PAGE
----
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. Last Updated: 07/27/2016

U.S. Role In Bosnia Weapons Defended

WASHINGTON -- The Clinton administration decided not to object to Iranian arms shipments to Bosnia in 1994 because it feared a "military debacle" for the Sarajevo government, a senior U.S. official said Tuesday.

Undersecretary of State Peter Tarnoff, defending the position against hostile Republicans in Congress, rejected a formulation that the administration gave "a green light" to Croatia's plan to funnel the arms to its embattled neighbor.

"I would characterize it as responding to circumstances at the time where the Bosnian government was confronted with a situation that put its very survival at risk," Tarnoff told the House International Relations Committee. "We were concerned that a military debacle might ensue."

Bosnian Moslems, allied with the Croats, were at that time under enormous pressure from the Bosnian Serbs, who were backed by Belgrade. The military balance swung in 1995, opening the way for last November's Dayton peace accords.

Tarnoff provided the first formal confirmation by President Bill Clinton's administration that it had made a decision not to interfere with the Iranian shipments, through Croatia, which violated a United Nations arms embargo.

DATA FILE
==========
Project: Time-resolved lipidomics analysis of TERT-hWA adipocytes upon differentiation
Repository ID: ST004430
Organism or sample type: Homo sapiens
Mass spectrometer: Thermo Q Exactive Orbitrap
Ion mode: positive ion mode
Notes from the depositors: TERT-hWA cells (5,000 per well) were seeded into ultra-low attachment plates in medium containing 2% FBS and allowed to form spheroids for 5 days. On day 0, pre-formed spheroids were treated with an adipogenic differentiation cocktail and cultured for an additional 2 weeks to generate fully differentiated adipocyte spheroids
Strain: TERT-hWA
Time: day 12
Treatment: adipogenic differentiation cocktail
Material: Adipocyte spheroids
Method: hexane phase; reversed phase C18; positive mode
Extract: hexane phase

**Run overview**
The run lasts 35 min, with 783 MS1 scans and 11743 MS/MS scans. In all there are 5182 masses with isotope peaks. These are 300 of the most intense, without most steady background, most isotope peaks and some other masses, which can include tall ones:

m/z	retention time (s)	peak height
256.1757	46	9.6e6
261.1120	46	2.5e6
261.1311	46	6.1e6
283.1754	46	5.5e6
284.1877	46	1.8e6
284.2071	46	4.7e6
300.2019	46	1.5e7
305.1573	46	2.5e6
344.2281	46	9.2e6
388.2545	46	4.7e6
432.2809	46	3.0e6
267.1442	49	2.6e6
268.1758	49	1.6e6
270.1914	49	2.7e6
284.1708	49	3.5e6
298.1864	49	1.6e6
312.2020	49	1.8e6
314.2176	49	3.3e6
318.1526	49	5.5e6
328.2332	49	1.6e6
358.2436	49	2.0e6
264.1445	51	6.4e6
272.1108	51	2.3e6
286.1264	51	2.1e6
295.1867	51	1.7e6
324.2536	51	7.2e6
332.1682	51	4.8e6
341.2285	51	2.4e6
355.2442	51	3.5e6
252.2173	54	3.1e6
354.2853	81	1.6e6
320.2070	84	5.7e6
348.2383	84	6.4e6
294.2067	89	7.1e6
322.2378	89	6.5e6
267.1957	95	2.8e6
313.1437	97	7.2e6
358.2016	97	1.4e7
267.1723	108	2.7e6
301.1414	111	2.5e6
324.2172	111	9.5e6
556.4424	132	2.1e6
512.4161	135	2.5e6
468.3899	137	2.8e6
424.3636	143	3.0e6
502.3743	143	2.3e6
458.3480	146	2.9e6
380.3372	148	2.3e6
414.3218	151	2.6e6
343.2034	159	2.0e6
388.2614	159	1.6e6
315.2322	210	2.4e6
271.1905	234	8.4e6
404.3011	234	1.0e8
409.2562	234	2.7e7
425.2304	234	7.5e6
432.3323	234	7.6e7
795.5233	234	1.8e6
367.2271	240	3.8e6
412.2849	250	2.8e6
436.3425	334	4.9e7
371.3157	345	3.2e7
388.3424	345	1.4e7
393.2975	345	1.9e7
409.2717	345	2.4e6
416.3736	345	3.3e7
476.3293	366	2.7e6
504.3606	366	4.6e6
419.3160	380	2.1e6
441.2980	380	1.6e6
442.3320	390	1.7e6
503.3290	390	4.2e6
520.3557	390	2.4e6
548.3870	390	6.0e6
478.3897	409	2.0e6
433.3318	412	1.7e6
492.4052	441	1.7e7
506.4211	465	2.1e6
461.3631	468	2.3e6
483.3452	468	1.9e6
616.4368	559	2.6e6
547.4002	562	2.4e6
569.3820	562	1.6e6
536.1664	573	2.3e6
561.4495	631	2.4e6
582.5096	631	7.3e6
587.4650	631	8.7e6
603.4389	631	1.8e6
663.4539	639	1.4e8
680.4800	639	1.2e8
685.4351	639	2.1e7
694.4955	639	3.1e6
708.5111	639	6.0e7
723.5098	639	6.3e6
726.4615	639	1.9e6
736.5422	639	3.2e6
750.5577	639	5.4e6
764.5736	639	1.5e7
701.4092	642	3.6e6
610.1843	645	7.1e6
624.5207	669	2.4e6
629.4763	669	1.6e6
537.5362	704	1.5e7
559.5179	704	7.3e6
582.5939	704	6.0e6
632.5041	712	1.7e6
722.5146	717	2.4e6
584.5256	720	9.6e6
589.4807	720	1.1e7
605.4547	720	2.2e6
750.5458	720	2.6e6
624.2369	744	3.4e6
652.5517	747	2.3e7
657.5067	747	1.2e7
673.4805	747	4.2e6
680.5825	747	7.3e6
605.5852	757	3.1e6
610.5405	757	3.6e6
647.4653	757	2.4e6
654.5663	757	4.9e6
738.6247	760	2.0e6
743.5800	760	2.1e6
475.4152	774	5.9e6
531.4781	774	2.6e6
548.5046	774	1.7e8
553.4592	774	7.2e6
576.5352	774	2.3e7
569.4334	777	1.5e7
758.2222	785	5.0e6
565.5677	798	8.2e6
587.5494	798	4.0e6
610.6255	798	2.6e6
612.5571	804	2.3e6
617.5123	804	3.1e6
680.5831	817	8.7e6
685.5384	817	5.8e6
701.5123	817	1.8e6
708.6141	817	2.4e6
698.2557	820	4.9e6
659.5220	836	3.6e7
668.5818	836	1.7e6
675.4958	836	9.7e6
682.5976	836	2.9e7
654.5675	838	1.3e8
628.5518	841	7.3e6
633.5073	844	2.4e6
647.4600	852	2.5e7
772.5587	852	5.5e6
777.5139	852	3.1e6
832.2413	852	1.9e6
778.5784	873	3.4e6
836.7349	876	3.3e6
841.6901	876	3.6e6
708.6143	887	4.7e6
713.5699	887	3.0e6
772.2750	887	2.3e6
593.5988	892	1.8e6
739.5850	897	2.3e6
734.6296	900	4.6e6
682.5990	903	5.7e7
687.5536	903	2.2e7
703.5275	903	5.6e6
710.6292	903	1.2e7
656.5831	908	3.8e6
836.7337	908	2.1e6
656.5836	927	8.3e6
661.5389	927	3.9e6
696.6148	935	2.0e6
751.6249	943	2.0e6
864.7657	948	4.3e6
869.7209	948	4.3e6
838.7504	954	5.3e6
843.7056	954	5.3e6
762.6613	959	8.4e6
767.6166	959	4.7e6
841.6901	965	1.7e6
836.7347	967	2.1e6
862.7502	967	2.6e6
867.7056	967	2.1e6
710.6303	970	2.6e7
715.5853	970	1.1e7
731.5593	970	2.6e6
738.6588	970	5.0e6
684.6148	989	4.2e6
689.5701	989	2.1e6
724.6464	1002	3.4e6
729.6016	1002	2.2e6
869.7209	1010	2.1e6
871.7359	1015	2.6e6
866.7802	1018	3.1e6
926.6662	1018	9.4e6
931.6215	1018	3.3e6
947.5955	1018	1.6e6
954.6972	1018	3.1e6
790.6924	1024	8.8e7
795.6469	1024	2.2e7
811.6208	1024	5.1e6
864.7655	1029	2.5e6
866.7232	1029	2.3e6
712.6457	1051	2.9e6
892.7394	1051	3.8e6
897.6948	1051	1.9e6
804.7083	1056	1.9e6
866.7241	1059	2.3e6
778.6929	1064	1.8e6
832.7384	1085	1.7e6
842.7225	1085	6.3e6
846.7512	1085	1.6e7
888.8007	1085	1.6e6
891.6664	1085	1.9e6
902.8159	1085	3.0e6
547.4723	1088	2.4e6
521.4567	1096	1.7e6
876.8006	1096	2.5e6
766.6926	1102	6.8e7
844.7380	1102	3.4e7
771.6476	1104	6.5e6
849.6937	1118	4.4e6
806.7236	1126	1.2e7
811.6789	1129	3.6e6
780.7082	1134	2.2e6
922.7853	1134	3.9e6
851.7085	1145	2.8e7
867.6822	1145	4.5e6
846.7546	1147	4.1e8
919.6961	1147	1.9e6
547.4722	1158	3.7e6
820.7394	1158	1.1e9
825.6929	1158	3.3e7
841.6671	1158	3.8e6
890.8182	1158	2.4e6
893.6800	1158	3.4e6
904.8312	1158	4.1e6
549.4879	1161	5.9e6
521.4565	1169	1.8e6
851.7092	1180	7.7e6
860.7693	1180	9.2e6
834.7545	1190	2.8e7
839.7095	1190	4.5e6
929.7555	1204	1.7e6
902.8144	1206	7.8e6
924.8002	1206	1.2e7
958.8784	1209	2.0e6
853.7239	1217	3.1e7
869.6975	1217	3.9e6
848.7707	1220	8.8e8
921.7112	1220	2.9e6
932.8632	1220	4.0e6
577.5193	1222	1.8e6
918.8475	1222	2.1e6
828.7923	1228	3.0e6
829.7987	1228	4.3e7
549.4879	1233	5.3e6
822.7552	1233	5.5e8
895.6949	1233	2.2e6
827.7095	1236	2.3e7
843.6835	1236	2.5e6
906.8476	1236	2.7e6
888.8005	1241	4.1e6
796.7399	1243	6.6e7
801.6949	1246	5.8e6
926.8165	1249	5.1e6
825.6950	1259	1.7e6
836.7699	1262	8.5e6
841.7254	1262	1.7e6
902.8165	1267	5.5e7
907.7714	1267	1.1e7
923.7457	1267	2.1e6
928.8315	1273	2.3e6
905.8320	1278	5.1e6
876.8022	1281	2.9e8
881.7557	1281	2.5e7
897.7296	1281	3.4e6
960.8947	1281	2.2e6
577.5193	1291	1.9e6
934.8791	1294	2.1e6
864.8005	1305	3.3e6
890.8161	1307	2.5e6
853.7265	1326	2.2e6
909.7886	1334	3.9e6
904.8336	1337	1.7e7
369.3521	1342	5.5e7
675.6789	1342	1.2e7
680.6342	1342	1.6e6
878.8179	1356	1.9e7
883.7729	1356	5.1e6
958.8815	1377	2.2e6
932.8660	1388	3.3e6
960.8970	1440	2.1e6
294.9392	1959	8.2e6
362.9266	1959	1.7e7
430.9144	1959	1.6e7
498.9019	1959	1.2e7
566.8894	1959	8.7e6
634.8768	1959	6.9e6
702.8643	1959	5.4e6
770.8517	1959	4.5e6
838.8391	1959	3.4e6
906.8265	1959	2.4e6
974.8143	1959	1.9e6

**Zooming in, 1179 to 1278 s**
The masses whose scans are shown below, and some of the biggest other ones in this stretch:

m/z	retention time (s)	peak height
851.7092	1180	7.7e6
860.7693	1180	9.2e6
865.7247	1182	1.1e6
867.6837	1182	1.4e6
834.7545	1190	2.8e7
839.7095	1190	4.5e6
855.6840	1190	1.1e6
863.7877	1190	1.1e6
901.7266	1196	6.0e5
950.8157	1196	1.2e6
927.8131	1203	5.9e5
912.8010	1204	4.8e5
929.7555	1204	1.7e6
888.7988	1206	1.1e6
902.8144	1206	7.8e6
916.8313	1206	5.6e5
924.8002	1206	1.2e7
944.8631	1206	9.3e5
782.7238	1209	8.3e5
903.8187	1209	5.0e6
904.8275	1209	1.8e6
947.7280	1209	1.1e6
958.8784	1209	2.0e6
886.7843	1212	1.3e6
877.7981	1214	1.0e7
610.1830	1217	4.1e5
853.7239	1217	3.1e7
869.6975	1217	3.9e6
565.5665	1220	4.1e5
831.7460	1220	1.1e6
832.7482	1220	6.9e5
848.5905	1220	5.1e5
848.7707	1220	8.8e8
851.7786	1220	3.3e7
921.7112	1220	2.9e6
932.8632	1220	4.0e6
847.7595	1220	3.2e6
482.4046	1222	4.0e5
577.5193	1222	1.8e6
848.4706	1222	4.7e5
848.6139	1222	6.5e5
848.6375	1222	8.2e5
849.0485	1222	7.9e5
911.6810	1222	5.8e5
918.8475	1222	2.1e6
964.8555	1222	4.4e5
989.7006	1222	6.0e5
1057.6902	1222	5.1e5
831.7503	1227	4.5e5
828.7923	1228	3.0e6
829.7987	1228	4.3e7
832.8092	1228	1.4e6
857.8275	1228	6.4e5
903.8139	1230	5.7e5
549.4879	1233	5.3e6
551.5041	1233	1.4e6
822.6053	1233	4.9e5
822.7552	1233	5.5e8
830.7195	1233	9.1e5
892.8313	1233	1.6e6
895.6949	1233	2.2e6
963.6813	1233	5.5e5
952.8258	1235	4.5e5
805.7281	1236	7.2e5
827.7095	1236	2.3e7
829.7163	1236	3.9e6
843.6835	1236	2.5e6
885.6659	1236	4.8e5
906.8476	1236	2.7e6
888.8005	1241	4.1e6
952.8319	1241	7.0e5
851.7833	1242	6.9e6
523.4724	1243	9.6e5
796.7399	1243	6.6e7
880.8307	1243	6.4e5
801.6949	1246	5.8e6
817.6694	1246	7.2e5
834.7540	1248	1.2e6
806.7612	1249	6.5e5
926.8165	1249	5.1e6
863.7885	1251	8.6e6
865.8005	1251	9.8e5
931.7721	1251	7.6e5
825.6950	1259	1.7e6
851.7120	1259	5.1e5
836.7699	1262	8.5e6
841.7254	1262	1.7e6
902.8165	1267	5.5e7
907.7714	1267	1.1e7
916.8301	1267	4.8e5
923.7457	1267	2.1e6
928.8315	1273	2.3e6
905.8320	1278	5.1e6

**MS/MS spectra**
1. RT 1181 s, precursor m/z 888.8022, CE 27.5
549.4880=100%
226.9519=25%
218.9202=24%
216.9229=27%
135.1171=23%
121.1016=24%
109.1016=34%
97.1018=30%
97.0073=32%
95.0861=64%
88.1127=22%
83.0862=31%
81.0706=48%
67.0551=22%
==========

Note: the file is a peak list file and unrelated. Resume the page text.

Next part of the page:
"Given the military urgency of the situation facing the [Croat-Moslem] federation on the ground and the imbalance in favor of Bosnian Serb forces, the administration did not object to possible arms shipments to the Bosnians through Croatia," he said, adding: "We decided that we would neither approve nor object to such shipments."

He also said leading members of Congress must have known about the shipments at the time. "Congress was aware of the Iranian arms shipments to Bosnia at the time,'' he said. U.S. intelligence reports tracking the shipments "were contained in an intelligence document that is provided on a daily basis to the relevant congressional committees."